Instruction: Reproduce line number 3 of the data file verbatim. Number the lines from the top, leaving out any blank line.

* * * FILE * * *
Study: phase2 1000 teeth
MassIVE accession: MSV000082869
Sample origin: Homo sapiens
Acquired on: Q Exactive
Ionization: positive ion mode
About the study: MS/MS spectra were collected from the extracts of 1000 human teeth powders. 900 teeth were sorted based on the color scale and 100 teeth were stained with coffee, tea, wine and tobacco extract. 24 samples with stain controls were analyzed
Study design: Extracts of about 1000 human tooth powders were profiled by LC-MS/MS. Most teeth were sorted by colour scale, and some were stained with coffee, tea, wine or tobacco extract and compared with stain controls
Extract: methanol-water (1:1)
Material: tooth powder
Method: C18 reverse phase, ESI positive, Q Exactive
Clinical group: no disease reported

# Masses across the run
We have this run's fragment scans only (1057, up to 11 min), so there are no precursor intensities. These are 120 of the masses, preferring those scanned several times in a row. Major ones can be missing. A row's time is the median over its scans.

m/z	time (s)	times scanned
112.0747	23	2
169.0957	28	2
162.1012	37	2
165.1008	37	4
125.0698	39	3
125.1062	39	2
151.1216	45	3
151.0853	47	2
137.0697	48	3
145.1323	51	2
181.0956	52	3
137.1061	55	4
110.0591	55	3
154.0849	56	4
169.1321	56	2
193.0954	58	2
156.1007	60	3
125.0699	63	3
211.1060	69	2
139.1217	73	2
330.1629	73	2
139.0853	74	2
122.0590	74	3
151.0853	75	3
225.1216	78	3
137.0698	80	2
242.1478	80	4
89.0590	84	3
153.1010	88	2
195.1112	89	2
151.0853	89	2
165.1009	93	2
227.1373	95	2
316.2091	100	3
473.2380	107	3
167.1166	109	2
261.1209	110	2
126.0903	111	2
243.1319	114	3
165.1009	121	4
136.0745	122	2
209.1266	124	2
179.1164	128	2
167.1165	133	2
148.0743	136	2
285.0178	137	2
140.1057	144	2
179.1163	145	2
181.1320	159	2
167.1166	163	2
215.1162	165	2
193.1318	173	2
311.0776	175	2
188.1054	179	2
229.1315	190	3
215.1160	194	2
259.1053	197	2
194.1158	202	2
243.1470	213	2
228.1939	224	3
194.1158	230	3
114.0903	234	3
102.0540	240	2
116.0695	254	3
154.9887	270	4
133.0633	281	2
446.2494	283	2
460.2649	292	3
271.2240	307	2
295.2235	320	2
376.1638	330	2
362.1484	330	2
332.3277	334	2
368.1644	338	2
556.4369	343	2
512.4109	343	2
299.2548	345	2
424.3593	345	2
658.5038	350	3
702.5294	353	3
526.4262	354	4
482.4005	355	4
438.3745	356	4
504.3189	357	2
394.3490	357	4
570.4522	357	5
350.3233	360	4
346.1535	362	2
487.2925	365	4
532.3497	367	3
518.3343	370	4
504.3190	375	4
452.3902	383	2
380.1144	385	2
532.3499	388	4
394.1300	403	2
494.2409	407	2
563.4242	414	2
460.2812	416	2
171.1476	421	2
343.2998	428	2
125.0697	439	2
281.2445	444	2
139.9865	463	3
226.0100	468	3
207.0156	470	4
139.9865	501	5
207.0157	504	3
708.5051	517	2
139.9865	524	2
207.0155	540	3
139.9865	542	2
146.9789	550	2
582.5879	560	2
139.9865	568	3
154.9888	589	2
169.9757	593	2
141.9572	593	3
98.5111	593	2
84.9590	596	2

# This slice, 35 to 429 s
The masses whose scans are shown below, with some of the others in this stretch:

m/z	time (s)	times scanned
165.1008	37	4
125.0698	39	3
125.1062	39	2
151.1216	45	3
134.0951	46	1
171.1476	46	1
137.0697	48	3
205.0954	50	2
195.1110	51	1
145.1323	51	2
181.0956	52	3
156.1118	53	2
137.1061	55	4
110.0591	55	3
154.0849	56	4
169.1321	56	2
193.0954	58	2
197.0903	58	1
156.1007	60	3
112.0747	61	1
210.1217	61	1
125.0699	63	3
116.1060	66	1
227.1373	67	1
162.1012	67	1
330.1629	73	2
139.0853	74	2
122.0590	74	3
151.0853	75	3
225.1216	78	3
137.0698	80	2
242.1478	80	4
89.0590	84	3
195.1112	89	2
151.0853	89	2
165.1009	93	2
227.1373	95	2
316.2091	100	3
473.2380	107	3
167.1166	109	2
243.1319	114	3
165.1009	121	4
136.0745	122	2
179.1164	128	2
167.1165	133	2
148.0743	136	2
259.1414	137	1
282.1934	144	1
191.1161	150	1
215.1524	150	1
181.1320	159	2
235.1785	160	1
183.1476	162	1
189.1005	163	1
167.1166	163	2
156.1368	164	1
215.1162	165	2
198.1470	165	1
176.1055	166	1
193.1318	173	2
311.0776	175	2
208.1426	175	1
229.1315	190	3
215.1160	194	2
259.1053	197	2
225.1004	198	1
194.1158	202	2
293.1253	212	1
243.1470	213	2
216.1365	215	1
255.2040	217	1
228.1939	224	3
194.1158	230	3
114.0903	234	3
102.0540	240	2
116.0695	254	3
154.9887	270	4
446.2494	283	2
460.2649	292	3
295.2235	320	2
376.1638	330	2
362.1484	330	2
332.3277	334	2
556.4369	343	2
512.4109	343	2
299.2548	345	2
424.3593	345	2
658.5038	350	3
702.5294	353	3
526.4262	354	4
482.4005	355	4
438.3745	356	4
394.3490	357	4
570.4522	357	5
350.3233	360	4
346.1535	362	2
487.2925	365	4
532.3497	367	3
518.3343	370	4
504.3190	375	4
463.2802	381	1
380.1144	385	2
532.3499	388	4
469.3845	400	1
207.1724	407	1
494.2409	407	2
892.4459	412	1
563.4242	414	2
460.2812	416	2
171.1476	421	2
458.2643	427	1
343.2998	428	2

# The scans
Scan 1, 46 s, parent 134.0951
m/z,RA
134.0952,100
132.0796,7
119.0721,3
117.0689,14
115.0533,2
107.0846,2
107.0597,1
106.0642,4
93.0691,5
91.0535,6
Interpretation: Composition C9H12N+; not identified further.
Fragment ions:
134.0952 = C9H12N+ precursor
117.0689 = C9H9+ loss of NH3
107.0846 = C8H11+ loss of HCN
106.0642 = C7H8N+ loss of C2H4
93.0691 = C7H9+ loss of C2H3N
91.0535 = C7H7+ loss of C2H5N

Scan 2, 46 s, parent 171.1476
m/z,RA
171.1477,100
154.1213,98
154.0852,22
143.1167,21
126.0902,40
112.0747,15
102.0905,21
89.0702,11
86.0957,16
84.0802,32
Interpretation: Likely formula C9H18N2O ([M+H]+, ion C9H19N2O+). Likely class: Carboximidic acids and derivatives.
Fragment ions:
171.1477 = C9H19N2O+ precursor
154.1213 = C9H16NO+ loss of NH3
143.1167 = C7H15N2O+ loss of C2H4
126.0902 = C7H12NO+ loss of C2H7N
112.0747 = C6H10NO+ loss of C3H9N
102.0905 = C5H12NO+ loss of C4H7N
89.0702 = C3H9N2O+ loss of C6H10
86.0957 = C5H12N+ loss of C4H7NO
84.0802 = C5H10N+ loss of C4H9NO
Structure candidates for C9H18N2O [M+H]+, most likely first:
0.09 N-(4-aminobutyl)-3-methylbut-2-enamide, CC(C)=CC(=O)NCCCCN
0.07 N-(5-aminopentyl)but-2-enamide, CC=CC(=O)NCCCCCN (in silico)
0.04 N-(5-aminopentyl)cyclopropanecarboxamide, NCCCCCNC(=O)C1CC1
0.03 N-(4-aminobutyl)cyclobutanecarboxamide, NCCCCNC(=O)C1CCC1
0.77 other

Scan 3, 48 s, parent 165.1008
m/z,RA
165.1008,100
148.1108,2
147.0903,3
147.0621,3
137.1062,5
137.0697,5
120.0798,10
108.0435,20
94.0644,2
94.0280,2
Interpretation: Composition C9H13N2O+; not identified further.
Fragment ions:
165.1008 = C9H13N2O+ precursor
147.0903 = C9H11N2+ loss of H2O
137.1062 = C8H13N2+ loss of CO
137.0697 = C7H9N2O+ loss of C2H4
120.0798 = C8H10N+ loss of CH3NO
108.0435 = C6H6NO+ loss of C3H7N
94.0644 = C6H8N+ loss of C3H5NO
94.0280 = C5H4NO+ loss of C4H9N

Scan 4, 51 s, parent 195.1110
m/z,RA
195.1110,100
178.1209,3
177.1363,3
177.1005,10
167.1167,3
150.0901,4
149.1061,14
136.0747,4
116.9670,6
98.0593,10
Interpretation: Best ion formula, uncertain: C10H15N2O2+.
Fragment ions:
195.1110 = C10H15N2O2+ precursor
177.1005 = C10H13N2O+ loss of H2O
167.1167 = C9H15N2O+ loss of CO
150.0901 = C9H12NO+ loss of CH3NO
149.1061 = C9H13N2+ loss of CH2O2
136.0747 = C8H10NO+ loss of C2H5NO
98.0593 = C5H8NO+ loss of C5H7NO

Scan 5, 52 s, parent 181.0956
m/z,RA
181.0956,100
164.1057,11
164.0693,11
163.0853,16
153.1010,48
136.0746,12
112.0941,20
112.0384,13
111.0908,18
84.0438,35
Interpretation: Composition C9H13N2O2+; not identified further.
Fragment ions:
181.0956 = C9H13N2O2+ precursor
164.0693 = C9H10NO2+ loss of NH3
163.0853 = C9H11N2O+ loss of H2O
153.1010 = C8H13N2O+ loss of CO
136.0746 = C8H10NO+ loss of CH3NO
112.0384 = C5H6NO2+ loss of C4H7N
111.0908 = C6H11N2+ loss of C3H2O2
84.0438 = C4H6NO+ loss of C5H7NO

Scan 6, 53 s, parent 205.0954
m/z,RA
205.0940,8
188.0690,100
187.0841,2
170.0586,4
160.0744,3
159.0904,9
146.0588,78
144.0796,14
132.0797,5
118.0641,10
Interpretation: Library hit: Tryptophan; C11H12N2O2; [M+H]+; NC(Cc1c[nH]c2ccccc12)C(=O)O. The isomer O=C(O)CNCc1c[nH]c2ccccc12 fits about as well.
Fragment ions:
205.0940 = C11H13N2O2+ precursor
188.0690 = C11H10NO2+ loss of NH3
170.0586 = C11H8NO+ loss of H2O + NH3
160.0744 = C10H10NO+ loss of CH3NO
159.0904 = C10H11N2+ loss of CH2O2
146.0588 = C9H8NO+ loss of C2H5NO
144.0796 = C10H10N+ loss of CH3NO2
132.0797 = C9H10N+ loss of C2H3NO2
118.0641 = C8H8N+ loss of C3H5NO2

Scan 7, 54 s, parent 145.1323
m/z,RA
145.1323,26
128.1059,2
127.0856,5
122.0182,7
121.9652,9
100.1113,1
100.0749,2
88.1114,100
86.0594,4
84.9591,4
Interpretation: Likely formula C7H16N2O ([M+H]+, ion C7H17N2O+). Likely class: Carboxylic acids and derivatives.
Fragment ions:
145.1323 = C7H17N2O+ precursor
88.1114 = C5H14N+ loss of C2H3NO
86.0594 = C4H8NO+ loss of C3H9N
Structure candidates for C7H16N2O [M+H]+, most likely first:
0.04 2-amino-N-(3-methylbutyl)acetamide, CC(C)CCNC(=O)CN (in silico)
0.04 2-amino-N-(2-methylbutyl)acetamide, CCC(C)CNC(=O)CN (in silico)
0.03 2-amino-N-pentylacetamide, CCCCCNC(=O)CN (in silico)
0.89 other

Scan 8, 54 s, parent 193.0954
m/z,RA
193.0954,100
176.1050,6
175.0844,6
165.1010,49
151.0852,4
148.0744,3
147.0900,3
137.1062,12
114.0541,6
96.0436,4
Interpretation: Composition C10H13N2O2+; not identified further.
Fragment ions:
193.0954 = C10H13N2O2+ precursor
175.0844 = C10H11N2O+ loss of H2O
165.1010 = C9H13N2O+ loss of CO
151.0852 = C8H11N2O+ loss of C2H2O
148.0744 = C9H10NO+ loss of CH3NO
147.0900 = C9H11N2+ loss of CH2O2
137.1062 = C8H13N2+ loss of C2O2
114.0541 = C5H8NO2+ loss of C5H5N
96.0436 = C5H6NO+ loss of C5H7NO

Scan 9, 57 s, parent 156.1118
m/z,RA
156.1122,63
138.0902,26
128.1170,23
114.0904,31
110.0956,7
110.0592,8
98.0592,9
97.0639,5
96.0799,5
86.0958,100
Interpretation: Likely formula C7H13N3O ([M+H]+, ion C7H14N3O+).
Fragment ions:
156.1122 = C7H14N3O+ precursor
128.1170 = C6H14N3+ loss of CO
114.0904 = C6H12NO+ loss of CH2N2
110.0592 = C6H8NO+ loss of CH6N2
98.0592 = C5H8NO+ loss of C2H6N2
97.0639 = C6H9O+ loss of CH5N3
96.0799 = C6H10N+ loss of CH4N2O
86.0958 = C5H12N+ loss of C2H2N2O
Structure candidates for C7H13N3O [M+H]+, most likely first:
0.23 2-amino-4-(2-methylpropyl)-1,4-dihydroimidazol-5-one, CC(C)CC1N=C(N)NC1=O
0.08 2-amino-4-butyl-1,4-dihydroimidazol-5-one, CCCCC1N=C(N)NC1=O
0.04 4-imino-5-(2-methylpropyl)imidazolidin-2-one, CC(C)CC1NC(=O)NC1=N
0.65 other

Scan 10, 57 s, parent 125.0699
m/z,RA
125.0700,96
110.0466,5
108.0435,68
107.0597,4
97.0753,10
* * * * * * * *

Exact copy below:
Sample origin: Homo sapiens